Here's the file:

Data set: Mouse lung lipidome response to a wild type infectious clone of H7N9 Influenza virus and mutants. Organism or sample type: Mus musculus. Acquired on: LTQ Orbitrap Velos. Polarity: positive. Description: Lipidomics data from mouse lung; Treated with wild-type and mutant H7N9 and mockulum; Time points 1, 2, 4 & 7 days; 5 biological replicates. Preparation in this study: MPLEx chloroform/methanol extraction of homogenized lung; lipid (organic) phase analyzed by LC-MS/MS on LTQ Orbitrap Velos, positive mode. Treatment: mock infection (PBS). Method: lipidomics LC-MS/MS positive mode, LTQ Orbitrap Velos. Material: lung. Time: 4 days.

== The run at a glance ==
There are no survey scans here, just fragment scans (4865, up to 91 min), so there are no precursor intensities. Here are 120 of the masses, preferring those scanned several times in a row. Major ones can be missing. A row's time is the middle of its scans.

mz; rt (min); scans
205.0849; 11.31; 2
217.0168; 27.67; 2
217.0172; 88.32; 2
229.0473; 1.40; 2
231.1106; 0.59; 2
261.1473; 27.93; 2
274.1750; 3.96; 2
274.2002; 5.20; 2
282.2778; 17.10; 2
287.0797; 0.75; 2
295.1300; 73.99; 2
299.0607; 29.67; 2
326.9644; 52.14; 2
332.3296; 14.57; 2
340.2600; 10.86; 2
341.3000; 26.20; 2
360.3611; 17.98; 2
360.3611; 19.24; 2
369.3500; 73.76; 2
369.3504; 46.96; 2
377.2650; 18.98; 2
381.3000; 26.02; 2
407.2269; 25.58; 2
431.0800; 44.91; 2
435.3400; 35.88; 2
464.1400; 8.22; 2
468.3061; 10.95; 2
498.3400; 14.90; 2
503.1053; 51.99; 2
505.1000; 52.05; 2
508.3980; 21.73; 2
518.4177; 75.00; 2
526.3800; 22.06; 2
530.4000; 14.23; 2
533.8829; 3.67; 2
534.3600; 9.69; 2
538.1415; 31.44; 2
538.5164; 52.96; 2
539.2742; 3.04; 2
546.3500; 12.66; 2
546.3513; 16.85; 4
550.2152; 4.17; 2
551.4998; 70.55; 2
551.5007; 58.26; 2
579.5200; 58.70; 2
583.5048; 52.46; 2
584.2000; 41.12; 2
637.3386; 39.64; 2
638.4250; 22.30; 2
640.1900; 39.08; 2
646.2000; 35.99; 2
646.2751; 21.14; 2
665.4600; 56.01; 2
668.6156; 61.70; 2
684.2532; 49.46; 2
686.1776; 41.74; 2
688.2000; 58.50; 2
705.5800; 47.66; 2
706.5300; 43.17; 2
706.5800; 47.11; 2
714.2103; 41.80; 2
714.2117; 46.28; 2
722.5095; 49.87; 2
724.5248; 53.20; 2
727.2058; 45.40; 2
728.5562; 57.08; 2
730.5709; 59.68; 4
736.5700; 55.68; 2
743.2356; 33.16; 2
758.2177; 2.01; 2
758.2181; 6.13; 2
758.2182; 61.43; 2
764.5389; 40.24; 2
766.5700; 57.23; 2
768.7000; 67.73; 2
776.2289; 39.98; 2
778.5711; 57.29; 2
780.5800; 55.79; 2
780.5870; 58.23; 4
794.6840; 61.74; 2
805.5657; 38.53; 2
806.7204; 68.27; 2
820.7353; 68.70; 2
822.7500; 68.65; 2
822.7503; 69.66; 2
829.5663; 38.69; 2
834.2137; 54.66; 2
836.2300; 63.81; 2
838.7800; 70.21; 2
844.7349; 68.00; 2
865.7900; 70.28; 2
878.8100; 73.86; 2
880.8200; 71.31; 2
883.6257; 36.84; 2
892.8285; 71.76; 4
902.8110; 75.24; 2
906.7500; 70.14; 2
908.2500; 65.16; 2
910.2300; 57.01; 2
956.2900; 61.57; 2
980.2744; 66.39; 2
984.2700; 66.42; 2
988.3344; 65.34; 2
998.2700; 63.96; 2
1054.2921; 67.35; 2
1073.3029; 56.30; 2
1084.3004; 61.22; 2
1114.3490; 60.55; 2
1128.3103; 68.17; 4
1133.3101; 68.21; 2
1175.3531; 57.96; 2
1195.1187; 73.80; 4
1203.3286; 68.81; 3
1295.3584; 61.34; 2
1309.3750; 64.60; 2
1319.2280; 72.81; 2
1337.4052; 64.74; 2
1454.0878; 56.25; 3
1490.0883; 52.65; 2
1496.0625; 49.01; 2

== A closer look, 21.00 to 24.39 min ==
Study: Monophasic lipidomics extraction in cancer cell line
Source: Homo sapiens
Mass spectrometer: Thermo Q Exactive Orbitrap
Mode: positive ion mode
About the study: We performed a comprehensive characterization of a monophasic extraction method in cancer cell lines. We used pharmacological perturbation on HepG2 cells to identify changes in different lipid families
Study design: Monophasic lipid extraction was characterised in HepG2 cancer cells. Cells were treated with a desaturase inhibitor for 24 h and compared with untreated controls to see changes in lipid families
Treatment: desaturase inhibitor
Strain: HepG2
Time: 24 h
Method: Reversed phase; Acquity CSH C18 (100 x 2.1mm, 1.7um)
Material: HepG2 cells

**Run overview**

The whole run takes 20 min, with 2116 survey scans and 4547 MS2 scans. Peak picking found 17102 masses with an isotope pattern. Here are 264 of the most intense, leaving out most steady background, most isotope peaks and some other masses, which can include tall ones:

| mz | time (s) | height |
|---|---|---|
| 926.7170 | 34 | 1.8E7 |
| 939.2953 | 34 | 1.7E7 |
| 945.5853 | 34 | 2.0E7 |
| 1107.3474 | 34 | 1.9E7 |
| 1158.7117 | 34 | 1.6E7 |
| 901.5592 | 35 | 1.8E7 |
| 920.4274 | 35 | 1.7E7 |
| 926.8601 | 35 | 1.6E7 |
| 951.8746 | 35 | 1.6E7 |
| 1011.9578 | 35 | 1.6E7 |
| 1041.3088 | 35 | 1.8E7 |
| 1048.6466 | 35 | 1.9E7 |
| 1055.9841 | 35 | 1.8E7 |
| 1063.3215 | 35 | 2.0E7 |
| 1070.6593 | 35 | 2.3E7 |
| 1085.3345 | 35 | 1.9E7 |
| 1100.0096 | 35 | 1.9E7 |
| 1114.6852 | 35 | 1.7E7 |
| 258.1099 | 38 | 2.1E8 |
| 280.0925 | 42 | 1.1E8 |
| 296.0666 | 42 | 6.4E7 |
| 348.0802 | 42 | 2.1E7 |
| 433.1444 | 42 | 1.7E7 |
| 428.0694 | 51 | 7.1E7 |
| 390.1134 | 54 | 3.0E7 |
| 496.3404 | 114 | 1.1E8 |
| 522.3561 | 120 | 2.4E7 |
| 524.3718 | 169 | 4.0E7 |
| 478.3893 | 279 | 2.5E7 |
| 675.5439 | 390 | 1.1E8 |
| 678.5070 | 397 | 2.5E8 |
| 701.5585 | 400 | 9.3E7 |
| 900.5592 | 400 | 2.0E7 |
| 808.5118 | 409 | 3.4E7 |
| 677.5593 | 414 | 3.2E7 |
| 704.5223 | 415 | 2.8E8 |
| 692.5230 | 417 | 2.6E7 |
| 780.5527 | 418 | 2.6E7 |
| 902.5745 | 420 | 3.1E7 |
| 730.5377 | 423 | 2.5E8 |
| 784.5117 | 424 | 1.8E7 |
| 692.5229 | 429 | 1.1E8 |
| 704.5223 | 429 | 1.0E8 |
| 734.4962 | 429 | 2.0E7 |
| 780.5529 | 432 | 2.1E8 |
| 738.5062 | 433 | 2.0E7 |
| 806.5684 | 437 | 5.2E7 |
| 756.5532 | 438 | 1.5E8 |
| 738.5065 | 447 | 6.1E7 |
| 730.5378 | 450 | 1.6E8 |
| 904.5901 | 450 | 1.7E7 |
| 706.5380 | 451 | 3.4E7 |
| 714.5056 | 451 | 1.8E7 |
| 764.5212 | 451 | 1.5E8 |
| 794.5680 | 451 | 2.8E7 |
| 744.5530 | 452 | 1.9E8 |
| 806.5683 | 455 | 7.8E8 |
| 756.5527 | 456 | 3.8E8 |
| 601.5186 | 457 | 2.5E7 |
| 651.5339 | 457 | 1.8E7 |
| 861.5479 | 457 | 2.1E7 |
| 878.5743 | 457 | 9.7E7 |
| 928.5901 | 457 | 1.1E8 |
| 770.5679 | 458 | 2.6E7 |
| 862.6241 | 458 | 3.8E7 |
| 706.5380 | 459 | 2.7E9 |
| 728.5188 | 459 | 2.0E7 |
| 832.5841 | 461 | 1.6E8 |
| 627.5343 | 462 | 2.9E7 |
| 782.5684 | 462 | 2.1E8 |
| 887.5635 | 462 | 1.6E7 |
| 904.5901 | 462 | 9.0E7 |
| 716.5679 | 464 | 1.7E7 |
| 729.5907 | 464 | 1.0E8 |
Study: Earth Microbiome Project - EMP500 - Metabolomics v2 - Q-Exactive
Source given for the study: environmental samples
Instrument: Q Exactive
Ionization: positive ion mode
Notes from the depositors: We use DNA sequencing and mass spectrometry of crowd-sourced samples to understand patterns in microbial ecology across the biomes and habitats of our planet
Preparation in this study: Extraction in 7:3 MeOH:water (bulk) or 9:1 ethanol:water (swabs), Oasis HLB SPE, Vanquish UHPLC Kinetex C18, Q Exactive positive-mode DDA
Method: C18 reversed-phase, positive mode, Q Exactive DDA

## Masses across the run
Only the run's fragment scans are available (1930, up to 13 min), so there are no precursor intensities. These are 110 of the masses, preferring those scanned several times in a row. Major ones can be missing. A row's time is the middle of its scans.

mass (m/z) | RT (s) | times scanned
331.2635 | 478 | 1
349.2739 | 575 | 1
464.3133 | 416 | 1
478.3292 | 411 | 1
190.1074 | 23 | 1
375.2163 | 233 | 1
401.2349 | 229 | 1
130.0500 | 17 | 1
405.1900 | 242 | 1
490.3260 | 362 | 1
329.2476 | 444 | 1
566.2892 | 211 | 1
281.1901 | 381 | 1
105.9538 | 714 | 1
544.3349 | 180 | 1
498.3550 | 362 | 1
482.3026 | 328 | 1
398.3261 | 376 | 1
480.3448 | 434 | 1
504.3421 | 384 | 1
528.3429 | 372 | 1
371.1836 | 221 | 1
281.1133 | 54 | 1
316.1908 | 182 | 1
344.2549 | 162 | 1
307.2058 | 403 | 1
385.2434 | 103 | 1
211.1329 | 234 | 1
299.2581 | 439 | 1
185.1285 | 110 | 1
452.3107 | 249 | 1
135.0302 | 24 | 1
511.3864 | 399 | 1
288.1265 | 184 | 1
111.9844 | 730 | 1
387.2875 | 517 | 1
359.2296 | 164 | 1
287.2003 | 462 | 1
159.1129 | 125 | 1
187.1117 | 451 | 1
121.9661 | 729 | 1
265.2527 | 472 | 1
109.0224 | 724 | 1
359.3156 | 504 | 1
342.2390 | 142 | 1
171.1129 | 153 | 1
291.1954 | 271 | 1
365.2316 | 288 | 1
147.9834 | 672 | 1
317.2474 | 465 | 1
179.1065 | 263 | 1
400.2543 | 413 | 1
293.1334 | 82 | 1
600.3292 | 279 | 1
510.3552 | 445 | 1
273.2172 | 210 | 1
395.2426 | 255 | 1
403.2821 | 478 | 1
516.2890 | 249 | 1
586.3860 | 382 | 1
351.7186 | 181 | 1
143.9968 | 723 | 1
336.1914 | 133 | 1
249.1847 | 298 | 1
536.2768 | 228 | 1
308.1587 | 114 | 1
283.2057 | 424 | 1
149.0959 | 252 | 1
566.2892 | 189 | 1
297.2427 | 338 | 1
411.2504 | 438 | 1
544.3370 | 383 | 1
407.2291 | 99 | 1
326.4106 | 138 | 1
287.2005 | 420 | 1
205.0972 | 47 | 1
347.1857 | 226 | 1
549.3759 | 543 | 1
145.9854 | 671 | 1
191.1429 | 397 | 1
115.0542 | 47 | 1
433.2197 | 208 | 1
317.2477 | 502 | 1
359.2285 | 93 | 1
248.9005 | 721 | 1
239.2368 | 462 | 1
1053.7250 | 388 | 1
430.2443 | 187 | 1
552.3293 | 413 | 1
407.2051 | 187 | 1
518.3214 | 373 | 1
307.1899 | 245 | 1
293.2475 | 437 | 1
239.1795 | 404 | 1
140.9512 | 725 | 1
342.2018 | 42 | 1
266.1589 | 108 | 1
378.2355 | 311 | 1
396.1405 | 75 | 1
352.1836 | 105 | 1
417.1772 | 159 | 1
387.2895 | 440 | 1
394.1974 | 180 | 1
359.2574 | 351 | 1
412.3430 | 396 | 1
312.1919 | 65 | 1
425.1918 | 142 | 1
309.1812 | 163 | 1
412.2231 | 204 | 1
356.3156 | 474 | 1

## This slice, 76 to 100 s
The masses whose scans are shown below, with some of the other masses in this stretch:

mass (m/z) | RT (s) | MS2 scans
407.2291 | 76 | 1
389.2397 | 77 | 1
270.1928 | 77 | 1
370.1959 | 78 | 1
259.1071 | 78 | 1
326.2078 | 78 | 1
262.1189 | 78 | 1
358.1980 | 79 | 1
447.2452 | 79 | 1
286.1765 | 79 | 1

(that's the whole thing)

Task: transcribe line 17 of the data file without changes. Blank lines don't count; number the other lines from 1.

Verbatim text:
326.9644; 52.14; 2